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Vol. 60. Núm. 5.
Páginas 279-281 (Mayo 2013)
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Vol. 60. Núm. 5.
Páginas 279-281 (Mayo 2013)
Letter to the Editor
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Aerobic exercise training during pregnancy increases antioxidant status in nulliparous women: Secondary analysis of a controlled clinical trial
El ejercicio físico aeróbico durante el embarazo incrementa la capacidad antioxidante en mujeres nulíparas. Análisis secundario de un ensayo clínico controlado
Robinson Ramírez-Véleza,b
a Nutrition Group, School of Medicine, University of Valle, Cali, Colombia
b Physical Exercise and Sports Research Group, Physiotherapy Program, Manuela Beltrán University, Bogotá, DE, Colombia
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Table 1. Characteristics of the population: maternal age, body mass index, gestational age at birth, fetal and placental weight and fetal gender in pregnancies.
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Dear Editor:

Several hypotheses invoke oxidative stress as a cellular process contributing to endothelial dysfunction in preeclampsia and a plausible convergence point for interaction of the fetoplacental unit and maternal predisposing factors involved in this disorder.1 A recent summary from the National Heart, Lung, and Blood Institute Working Group on Research on Hypertension during Pregnancy2 recommended clinical trials to assess whether exercise training could prevent preeclampsia by reducing oxidative stress and enhancing antioxidant defense systems3,4; it is not known if exercise produces this effect during pregnancy. Therefore, the research question for this study was: does a 12-week supervised aerobic exercise program enhance antioxidant status in pregnant women, which reduces oxidative stress and in turn the incidence of preeclampsia?5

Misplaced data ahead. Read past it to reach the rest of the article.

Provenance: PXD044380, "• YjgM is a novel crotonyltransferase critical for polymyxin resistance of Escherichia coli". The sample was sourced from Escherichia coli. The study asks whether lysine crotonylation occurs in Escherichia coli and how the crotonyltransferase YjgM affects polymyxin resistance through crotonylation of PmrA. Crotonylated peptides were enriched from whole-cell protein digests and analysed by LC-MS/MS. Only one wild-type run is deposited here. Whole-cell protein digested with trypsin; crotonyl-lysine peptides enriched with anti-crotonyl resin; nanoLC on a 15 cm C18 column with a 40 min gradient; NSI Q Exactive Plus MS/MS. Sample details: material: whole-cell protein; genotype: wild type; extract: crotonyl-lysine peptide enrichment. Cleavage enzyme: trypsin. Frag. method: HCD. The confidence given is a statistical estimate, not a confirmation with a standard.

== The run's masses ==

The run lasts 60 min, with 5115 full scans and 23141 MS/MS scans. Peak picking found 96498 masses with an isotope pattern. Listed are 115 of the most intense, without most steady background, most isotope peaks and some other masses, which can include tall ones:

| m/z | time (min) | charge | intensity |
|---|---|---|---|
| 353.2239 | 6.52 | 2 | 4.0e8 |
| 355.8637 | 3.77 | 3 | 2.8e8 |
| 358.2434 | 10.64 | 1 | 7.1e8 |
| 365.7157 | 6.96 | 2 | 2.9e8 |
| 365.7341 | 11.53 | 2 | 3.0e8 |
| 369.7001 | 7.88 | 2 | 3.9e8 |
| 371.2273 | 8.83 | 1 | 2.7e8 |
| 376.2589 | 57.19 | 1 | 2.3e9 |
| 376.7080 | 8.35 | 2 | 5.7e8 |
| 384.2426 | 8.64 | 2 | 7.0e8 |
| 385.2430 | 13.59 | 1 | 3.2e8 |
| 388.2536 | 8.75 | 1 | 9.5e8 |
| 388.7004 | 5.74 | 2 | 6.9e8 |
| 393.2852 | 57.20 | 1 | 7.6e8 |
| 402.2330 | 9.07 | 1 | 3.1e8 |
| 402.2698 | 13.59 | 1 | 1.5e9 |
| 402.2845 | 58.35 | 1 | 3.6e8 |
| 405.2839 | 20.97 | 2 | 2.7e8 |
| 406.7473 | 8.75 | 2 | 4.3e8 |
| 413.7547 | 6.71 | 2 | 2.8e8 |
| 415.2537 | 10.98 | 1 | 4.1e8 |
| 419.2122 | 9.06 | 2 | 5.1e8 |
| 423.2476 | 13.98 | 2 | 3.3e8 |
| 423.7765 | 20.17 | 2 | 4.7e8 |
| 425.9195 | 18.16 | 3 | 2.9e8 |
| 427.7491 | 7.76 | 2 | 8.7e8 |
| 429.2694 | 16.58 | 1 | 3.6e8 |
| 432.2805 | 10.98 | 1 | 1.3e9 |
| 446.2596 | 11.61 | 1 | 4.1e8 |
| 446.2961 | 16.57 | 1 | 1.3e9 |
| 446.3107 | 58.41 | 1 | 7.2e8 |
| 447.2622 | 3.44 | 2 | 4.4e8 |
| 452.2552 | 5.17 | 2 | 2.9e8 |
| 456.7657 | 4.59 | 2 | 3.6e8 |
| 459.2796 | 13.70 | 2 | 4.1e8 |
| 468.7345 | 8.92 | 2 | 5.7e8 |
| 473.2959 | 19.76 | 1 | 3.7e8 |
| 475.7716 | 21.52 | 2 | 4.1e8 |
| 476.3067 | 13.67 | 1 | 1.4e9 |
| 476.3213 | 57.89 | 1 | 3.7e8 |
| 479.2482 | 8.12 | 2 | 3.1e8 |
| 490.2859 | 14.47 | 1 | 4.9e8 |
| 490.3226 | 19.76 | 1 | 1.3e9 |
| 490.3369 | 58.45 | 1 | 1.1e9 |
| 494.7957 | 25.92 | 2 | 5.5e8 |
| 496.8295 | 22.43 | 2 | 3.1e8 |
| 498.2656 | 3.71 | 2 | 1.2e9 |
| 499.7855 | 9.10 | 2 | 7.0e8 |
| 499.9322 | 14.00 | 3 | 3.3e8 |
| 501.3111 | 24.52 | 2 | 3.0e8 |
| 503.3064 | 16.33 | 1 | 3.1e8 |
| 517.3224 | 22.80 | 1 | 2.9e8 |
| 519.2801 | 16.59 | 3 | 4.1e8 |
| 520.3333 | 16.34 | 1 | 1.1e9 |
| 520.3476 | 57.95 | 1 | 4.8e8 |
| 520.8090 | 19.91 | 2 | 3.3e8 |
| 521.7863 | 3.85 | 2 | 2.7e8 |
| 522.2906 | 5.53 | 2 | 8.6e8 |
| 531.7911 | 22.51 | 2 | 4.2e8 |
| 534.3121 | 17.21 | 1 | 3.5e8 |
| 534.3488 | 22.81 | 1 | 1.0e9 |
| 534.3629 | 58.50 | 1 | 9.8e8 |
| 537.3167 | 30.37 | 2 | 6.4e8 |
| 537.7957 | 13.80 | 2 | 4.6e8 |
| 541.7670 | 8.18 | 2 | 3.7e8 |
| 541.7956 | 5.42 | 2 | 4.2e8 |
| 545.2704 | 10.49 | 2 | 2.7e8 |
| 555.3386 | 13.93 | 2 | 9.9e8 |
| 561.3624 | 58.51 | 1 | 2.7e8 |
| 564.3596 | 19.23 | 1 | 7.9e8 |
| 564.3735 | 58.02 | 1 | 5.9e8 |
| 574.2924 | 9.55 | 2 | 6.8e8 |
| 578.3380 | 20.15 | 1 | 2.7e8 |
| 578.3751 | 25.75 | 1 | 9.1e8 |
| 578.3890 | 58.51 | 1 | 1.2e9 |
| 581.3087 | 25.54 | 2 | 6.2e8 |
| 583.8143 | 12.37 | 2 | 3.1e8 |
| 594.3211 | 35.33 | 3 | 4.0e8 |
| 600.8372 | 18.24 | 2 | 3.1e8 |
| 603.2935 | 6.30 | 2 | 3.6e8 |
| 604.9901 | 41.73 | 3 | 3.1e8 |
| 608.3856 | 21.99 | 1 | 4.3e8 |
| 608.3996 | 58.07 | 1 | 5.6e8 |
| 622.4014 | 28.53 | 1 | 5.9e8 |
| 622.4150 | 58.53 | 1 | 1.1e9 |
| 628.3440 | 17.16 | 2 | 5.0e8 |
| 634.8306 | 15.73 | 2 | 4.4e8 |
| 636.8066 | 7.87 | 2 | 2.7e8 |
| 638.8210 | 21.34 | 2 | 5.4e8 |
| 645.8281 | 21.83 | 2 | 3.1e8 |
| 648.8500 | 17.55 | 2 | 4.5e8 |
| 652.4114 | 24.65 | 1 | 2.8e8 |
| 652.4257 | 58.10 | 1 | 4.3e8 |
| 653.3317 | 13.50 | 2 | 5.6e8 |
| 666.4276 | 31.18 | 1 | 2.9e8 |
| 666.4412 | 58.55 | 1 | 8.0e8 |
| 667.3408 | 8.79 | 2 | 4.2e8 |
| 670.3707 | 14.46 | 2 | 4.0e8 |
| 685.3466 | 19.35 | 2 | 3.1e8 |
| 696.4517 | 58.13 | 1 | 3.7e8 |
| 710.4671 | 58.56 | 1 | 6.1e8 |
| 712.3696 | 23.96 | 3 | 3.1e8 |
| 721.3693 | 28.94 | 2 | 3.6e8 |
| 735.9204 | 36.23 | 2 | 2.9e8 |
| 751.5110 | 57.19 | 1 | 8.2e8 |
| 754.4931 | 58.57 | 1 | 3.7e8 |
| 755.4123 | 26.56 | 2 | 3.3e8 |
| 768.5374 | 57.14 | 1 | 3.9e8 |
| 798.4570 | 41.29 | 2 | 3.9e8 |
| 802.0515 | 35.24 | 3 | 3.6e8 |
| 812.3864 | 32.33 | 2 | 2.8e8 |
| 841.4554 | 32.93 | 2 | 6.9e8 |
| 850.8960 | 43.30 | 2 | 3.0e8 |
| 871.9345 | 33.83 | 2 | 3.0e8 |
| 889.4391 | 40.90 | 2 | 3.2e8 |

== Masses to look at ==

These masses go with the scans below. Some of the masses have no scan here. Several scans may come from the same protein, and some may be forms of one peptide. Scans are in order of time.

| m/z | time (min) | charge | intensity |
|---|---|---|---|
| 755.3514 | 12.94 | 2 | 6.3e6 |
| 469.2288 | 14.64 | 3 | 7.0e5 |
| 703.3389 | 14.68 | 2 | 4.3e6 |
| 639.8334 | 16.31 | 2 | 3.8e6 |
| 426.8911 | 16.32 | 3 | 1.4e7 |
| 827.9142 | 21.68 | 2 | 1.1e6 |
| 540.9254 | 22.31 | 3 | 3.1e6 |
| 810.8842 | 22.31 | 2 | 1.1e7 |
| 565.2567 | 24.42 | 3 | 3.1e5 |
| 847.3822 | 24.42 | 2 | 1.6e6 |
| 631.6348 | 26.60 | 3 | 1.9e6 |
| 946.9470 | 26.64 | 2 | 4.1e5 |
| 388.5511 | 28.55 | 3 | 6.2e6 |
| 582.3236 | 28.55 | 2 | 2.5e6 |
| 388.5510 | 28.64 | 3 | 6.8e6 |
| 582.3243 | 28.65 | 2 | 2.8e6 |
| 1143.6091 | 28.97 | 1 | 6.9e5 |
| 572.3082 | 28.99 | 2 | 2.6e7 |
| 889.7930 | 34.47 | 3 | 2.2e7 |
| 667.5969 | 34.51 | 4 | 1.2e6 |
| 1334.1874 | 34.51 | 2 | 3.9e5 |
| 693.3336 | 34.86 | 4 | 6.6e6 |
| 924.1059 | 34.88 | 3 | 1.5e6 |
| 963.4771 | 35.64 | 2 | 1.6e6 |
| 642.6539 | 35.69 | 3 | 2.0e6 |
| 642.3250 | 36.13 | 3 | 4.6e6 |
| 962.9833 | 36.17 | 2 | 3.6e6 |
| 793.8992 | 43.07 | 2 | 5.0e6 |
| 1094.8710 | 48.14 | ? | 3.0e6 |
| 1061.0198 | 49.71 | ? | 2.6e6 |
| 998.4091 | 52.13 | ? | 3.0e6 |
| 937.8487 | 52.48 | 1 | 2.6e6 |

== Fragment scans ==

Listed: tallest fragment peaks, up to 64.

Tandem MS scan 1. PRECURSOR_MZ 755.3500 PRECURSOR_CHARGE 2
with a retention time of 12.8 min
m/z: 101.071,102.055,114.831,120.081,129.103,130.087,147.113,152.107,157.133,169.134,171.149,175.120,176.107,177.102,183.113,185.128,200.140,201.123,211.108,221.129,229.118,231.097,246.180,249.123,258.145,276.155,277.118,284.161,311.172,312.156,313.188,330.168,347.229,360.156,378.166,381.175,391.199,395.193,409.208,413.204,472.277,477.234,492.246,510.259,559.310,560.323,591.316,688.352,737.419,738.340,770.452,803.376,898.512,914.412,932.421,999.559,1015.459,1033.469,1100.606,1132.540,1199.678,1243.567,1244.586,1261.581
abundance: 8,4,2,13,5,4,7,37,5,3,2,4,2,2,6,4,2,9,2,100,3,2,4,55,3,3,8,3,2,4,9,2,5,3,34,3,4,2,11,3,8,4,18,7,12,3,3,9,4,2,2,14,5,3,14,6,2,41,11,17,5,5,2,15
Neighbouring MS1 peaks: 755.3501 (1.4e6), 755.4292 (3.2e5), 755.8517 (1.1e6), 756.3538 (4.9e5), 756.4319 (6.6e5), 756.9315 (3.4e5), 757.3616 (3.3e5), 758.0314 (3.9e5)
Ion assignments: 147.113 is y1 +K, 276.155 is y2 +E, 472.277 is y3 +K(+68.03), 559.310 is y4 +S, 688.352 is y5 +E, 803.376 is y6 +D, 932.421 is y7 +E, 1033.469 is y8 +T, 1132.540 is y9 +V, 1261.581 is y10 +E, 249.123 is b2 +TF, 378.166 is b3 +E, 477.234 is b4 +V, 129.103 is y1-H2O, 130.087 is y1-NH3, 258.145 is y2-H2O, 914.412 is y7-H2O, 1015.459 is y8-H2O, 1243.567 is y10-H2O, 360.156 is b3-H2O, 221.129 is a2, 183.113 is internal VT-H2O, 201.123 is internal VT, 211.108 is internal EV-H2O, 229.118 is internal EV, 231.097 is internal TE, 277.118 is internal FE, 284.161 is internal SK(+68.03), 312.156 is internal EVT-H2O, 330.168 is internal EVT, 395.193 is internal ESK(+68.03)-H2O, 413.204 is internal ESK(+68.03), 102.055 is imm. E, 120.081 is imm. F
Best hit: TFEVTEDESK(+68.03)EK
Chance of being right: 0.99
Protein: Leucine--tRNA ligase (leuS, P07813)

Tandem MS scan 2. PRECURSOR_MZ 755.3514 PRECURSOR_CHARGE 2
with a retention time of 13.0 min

This study involved a subset of subjects enrolled in a factorial randomized controlled trial to evaluate the effect of regular aerobic exercise on maternal endothelium-dependent vasodilatation and oxidative stress of the newborn. A detailed account of the methods used in this study has been published elsewhere6 (Trial registration NCT00741312), and other results are being published. From March 2010 to January 2011, at three prenatal care outpatient clinics in Cali, Colombia, we included 20 nulliparous women, aged 16–30 years, with a gestational age of 16–20 weeks. The study was approved by the ethics committee of the University of Valle and all subjects gave written informed consent before participation in the study. After confirmation of eligibility, the women were randomly allocated to one of two groups: aerobic exercise plus usual prenatal care, or usual prenatal care only. Participants in the exercise group commenced the program when each block was completed, allowing supervised group exercise sessions comprising three to five women. The investigator responsible for randomly assigning participants to treatment groups did not know in advance which treatment the next person would receive (concealed allocation) and did not participate in administering the intervention or measuring outcomes. The investigators responsible for assessing eligibility and baseline measures were blinded to group allocation. Participants and therapists administering the intervention were not blinded. The investigators responsible for outcome assessment were blinded to group allocation. All investigators received training before the trial and reminders during the trial regarding the protocol, measurement procedures, and methods and importance of maintaining blinding. Maternal and fetal characteristics are presented in Table 1.